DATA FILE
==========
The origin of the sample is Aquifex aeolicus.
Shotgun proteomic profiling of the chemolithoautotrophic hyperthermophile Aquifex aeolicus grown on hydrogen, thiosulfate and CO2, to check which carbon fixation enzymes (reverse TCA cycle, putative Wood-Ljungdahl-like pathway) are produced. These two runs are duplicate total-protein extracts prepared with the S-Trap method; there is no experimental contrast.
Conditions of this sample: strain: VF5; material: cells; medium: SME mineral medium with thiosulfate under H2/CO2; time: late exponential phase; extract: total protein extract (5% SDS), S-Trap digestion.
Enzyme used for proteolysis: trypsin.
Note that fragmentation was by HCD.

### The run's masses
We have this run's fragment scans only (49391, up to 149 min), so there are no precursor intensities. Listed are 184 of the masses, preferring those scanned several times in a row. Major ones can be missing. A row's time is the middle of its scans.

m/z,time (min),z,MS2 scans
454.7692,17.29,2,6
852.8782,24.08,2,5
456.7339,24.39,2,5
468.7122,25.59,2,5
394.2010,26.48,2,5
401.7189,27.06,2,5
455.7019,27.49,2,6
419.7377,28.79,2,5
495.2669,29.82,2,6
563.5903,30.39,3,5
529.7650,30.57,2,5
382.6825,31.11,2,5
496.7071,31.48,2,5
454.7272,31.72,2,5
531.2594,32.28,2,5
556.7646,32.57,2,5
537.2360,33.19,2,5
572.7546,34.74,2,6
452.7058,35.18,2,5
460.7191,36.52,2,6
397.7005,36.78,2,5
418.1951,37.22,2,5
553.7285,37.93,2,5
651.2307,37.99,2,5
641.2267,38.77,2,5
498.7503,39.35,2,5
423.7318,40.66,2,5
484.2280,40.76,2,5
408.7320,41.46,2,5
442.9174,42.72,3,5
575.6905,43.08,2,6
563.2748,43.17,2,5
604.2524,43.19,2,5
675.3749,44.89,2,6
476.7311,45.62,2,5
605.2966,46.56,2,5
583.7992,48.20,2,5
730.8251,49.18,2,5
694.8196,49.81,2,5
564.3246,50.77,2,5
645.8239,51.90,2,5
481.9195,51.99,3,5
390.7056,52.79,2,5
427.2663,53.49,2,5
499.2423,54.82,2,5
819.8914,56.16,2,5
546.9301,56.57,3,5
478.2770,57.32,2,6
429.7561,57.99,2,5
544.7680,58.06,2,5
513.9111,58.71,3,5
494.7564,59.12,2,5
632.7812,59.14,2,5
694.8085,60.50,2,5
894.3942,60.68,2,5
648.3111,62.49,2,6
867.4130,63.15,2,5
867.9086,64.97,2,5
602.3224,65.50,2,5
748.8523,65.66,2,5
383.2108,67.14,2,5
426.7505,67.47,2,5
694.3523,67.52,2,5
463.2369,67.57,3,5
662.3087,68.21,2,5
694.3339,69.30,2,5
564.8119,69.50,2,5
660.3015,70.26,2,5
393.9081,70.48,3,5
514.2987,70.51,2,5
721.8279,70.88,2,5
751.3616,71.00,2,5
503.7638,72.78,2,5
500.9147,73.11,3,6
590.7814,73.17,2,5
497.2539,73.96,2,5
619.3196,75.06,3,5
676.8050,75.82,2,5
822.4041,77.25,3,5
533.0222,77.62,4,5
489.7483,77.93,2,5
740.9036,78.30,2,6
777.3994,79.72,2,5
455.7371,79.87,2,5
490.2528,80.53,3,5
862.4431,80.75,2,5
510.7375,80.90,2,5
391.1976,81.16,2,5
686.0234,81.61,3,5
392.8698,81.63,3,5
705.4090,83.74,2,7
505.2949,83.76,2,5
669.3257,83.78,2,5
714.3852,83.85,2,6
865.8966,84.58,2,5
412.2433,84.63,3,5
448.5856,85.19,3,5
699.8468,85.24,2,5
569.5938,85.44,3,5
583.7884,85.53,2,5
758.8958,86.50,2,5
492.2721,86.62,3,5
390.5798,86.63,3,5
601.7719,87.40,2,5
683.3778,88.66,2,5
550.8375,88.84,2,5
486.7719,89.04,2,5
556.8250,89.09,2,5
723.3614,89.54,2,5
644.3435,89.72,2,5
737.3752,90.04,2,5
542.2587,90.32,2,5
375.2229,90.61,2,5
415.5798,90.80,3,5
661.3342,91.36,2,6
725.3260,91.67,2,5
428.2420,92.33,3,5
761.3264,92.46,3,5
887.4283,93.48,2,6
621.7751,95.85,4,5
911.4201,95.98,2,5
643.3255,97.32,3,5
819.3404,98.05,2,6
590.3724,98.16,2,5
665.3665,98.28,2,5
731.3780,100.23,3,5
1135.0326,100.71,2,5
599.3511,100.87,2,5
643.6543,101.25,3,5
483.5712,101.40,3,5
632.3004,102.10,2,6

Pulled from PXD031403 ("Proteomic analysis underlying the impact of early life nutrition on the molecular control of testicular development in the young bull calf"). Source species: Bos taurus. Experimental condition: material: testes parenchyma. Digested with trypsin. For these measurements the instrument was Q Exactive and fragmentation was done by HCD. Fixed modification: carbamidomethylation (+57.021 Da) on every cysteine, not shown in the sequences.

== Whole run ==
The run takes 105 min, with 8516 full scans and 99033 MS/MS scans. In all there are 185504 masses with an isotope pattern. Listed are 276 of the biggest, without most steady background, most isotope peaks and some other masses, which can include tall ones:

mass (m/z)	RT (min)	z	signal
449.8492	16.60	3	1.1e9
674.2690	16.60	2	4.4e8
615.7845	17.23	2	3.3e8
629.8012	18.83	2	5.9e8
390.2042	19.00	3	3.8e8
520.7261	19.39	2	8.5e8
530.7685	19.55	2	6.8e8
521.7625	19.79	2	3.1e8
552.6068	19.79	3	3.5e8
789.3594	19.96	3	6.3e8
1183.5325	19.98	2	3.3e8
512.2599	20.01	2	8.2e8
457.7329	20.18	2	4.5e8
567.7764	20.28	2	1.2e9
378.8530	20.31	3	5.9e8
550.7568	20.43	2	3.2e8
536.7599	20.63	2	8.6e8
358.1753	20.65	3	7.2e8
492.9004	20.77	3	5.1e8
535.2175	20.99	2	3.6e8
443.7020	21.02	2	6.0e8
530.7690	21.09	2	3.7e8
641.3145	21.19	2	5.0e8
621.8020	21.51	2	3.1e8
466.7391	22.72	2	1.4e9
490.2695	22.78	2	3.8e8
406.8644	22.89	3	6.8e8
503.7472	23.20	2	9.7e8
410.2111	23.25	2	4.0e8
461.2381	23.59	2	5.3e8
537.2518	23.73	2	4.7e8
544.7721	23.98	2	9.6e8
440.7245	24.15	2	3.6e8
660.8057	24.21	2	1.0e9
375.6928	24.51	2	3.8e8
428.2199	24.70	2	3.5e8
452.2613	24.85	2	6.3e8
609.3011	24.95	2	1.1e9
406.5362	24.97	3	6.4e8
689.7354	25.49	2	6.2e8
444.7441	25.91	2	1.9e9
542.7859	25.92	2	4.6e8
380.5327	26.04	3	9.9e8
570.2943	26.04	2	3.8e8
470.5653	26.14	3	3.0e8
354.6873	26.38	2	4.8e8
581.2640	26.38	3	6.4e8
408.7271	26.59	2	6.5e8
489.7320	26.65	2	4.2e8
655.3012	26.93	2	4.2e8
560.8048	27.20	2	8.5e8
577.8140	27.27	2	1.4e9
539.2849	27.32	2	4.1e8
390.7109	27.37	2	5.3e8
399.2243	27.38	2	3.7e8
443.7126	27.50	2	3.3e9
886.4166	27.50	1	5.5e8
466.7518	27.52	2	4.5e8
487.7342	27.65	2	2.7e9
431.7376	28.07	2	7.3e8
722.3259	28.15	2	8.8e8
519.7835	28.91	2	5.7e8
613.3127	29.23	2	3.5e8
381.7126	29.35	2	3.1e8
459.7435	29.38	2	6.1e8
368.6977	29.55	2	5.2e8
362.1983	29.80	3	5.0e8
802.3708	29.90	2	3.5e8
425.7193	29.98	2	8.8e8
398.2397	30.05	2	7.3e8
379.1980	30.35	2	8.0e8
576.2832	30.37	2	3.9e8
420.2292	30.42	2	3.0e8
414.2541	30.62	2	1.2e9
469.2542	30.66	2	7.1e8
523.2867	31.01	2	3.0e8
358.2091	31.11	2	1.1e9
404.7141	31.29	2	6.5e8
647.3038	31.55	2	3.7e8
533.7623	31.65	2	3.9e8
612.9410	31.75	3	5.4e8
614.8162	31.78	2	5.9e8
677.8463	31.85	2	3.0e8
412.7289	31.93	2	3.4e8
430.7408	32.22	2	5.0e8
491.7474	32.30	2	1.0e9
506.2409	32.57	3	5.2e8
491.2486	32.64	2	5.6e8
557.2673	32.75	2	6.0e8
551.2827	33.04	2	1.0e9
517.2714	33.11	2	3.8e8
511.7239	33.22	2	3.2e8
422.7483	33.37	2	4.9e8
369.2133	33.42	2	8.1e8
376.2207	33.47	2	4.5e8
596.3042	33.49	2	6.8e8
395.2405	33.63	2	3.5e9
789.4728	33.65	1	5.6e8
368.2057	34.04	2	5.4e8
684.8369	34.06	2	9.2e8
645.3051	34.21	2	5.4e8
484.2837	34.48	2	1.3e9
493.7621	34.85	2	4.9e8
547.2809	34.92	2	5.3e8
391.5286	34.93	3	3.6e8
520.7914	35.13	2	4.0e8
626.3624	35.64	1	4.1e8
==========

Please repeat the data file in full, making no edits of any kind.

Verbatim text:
The origin of the sample is Aquifex aeolicus.
Shotgun proteomic profiling of the chemolithoautotrophic hyperthermophile Aquifex aeolicus grown on hydrogen, thiosulfate and CO2, to check which carbon fixation enzymes (reverse TCA cycle, putative Wood-Ljungdahl-like pathway) are produced. These two runs are duplicate total-protein extracts prepared with the S-Trap method; there is no experimental contrast.
Conditions of this sample: strain: VF5; material: cells; medium: SME mineral medium with thiosulfate under H2/CO2; time: late exponential phase; extract: total protein extract (5% SDS), S-Trap digestion.
Enzyme used for proteolysis: trypsin.
Note that fragmentation was by HCD.

### The run's masses
We have this run's fragment scans only (49391, up to 149 min), so there are no precursor intensities. Listed are 184 of the masses, preferring those scanned several times in a row. Major ones can be missing. A row's time is the middle of its scans.

m/z,time (min),z,MS2 scans
454.7692,17.29,2,6
852.8782,24.08,2,5
456.7339,24.39,2,5
468.7122,25.59,2,5
394.2010,26.48,2,5
401.7189,27.06,2,5
455.7019,27.49,2,6
419.7377,28.79,2,5
495.2669,29.82,2,6
563.5903,30.39,3,5
529.7650,30.57,2,5
382.6825,31.11,2,5
496.7071,31.48,2,5
454.7272,31.72,2,5
531.2594,32.28,2,5
556.7646,32.57,2,5
537.2360,33.19,2,5
572.7546,34.74,2,6
452.7058,35.18,2,5
460.7191,36.52,2,6
397.7005,36.78,2,5
418.1951,37.22,2,5
553.7285,37.93,2,5
651.2307,37.99,2,5
641.2267,38.77,2,5
498.7503,39.35,2,5
423.7318,40.66,2,5
484.2280,40.76,2,5
408.7320,41.46,2,5
442.9174,42.72,3,5
575.6905,43.08,2,6
563.2748,43.17,2,5
604.2524,43.19,2,5
675.3749,44.89,2,6
476.7311,45.62,2,5
605.2966,46.56,2,5
583.7992,48.20,2,5
730.8251,49.18,2,5
694.8196,49.81,2,5
564.3246,50.77,2,5
645.8239,51.90,2,5
481.9195,51.99,3,5
390.7056,52.79,2,5
427.2663,53.49,2,5
499.2423,54.82,2,5
819.8914,56.16,2,5
546.9301,56.57,3,5
478.2770,57.32,2,6
429.7561,57.99,2,5
544.7680,58.06,2,5
513.9111,58.71,3,5
494.7564,59.12,2,5
632.7812,59.14,2,5
694.8085,60.50,2,5
894.3942,60.68,2,5
648.3111,62.49,2,6
867.4130,63.15,2,5
867.9086,64.97,2,5
602.3224,65.50,2,5
748.8523,65.66,2,5
383.2108,67.14,2,5
426.7505,67.47,2,5
694.3523,67.52,2,5
463.2369,67.57,3,5
662.3087,68.21,2,5
694.3339,69.30,2,5
564.8119,69.50,2,5
660.3015,70.26,2,5
393.9081,70.48,3,5
514.2987,70.51,2,5
721.8279,70.88,2,5
751.3616,71.00,2,5
503.7638,72.78,2,5
500.9147,73.11,3,6
590.7814,73.17,2,5
497.2539,73.96,2,5
619.3196,75.06,3,5
676.8050,75.82,2,5
822.4041,77.25,3,5
533.0222,77.62,4,5
489.7483,77.93,2,5
740.9036,78.30,2,6
777.3994,79.72,2,5
455.7371,79.87,2,5
490.2528,80.53,3,5
862.4431,80.75,2,5
510.7375,80.90,2,5
391.1976,81.16,2,5
686.0234,81.61,3,5
392.8698,81.63,3,5
705.4090,83.74,2,7
505.2949,83.76,2,5
669.3257,83.78,2,5
714.3852,83.85,2,6
865.8966,84.58,2,5
412.2433,84.63,3,5
448.5856,85.19,3,5
699.8468,85.24,2,5
569.5938,85.44,3,5
583.7884,85.53,2,5
758.8958,86.50,2,5
492.2721,86.62,3,5
390.5798,86.63,3,5
601.7719,87.40,2,5
683.3778,88.66,2,5
550.8375,88.84,2,5
486.7719,89.04,2,5
556.8250,89.09,2,5
723.3614,89.54,2,5
644.3435,89.72,2,5
737.3752,90.04,2,5
542.2587,90.32,2,5
375.2229,90.61,2,5
415.5798,90.80,3,5
661.3342,91.36,2,6
725.3260,91.67,2,5
428.2420,92.33,3,5
761.3264,92.46,3,5
887.4283,93.48,2,6
621.7751,95.85,4,5
911.4201,95.98,2,5
643.3255,97.32,3,5
819.3404,98.05,2,6
590.3724,98.16,2,5
665.3665,98.28,2,5
731.3780,100.23,3,5
1135.0326,100.71,2,5
599.3511,100.87,2,5
643.6543,101.25,3,5
483.5712,101.40,3,5
632.3004,102.10,2,6

Pulled from PXD031403 ("Proteomic analysis underlying the impact of early life nutrition on the molecular control of testicular development in the young bull calf"). Source species: Bos taurus. Experimental condition: material: testes parenchyma. Digested with trypsin. For these measurements the instrument was Q Exactive and fragmentation was done by HCD. Fixed modification: carbamidomethylation (+57.021 Da) on every cysteine, not shown in the sequences.

== Whole run ==
The run takes 105 min, with 8516 full scans and 99033 MS/MS scans. In all there are 185504 masses with an isotope pattern. Listed are 276 of the biggest, without most steady background, most isotope peaks and some other masses, which can include tall ones:

mass (m/z)	RT (min)	z	signal
449.8492	16.60	3	1.1e9
674.2690	16.60	2	4.4e8
615.7845	17.23	2	3.3e8
629.8012	18.83	2	5.9e8
390.2042	19.00	3	3.8e8
520.7261	19.39	2	8.5e8
530.7685	19.55	2	6.8e8
521.7625	19.79	2	3.1e8
552.6068	19.79	3	3.5e8
789.3594	19.96	3	6.3e8
1183.5325	19.98	2	3.3e8
512.2599	20.01	2	8.2e8
457.7329	20.18	2	4.5e8
567.7764	20.28	2	1.2e9
378.8530	20.31	3	5.9e8
550.7568	20.43	2	3.2e8
536.7599	20.63	2	8.6e8
358.1753	20.65	3	7.2e8
492.9004	20.77	3	5.1e8
535.2175	20.99	2	3.6e8
443.7020	21.02	2	6.0e8
530.7690	21.09	2	3.7e8
641.3145	21.19	2	5.0e8
621.8020	21.51	2	3.1e8
466.7391	22.72	2	1.4e9
490.2695	22.78	2	3.8e8
406.8644	22.89	3	6.8e8
503.7472	23.20	2	9.7e8
410.2111	23.25	2	4.0e8
461.2381	23.59	2	5.3e8
537.2518	23.73	2	4.7e8
544.7721	23.98	2	9.6e8
440.7245	24.15	2	3.6e8
660.8057	24.21	2	1.0e9
375.6928	24.51	2	3.8e8
428.2199	24.70	2	3.5e8
452.2613	24.85	2	6.3e8
609.3011	24.95	2	1.1e9
406.5362	24.97	3	6.4e8
689.7354	25.49	2	6.2e8
444.7441	25.91	2	1.9e9
542.7859	25.92	2	4.6e8
380.5327	26.04	3	9.9e8
570.2943	26.04	2	3.8e8
470.5653	26.14	3	3.0e8
354.6873	26.38	2	4.8e8
581.2640	26.38	3	6.4e8
408.7271	26.59	2	6.5e8
489.7320	26.65	2	4.2e8
655.3012	26.93	2	4.2e8
560.8048	27.20	2	8.5e8
577.8140	27.27	2	1.4e9
539.2849	27.32	2	4.1e8
390.7109	27.37	2	5.3e8
399.2243	27.38	2	3.7e8
443.7126	27.50	2	3.3e9
886.4166	27.50	1	5.5e8
466.7518	27.52	2	4.5e8
487.7342	27.65	2	2.7e9
431.7376	28.07	2	7.3e8
722.3259	28.15	2	8.8e8
519.7835	28.91	2	5.7e8
613.3127	29.23	2	3.5e8
381.7126	29.35	2	3.1e8
459.7435	29.38	2	6.1e8
368.6977	29.55	2	5.2e8
362.1983	29.80	3	5.0e8
802.3708	29.90	2	3.5e8
425.7193	29.98	2	8.8e8
398.2397	30.05	2	7.3e8
379.1980	30.35	2	8.0e8
576.2832	30.37	2	3.9e8
420.2292	30.42	2	3.0e8
414.2541	30.62	2	1.2e9
469.2542	30.66	2	7.1e8
523.2867	31.01	2	3.0e8
358.2091	31.11	2	1.1e9
404.7141	31.29	2	6.5e8
647.3038	31.55	2	3.7e8
533.7623	31.65	2	3.9e8
612.9410	31.75	3	5.4e8
614.8162	31.78	2	5.9e8
677.8463	31.85	2	3.0e8
412.7289	31.93	2	3.4e8
430.7408	32.22	2	5.0e8
491.7474	32.30	2	1.0e9
506.2409	32.57	3	5.2e8
491.2486	32.64	2	5.6e8
557.2673	32.75	2	6.0e8
551.2827	33.04	2	1.0e9
517.2714	33.11	2	3.8e8
511.7239	33.22	2	3.2e8
422.7483	33.37	2	4.9e8
369.2133	33.42	2	8.1e8
376.2207	33.47	2	4.5e8
596.3042	33.49	2	6.8e8
395.2405	33.63	2	3.5e9
789.4728	33.65	1	5.6e8
368.2057	34.04	2	5.4e8
684.8369	34.06	2	9.2e8
645.3051	34.21	2	5.4e8
484.2837	34.48	2	1.3e9
493.7621	34.85	2	4.9e8
547.2809	34.92	2	5.3e8
391.5286	34.93	3	3.6e8
520.7914	35.13	2	4.0e8
626.3624	35.64	1	4.1e8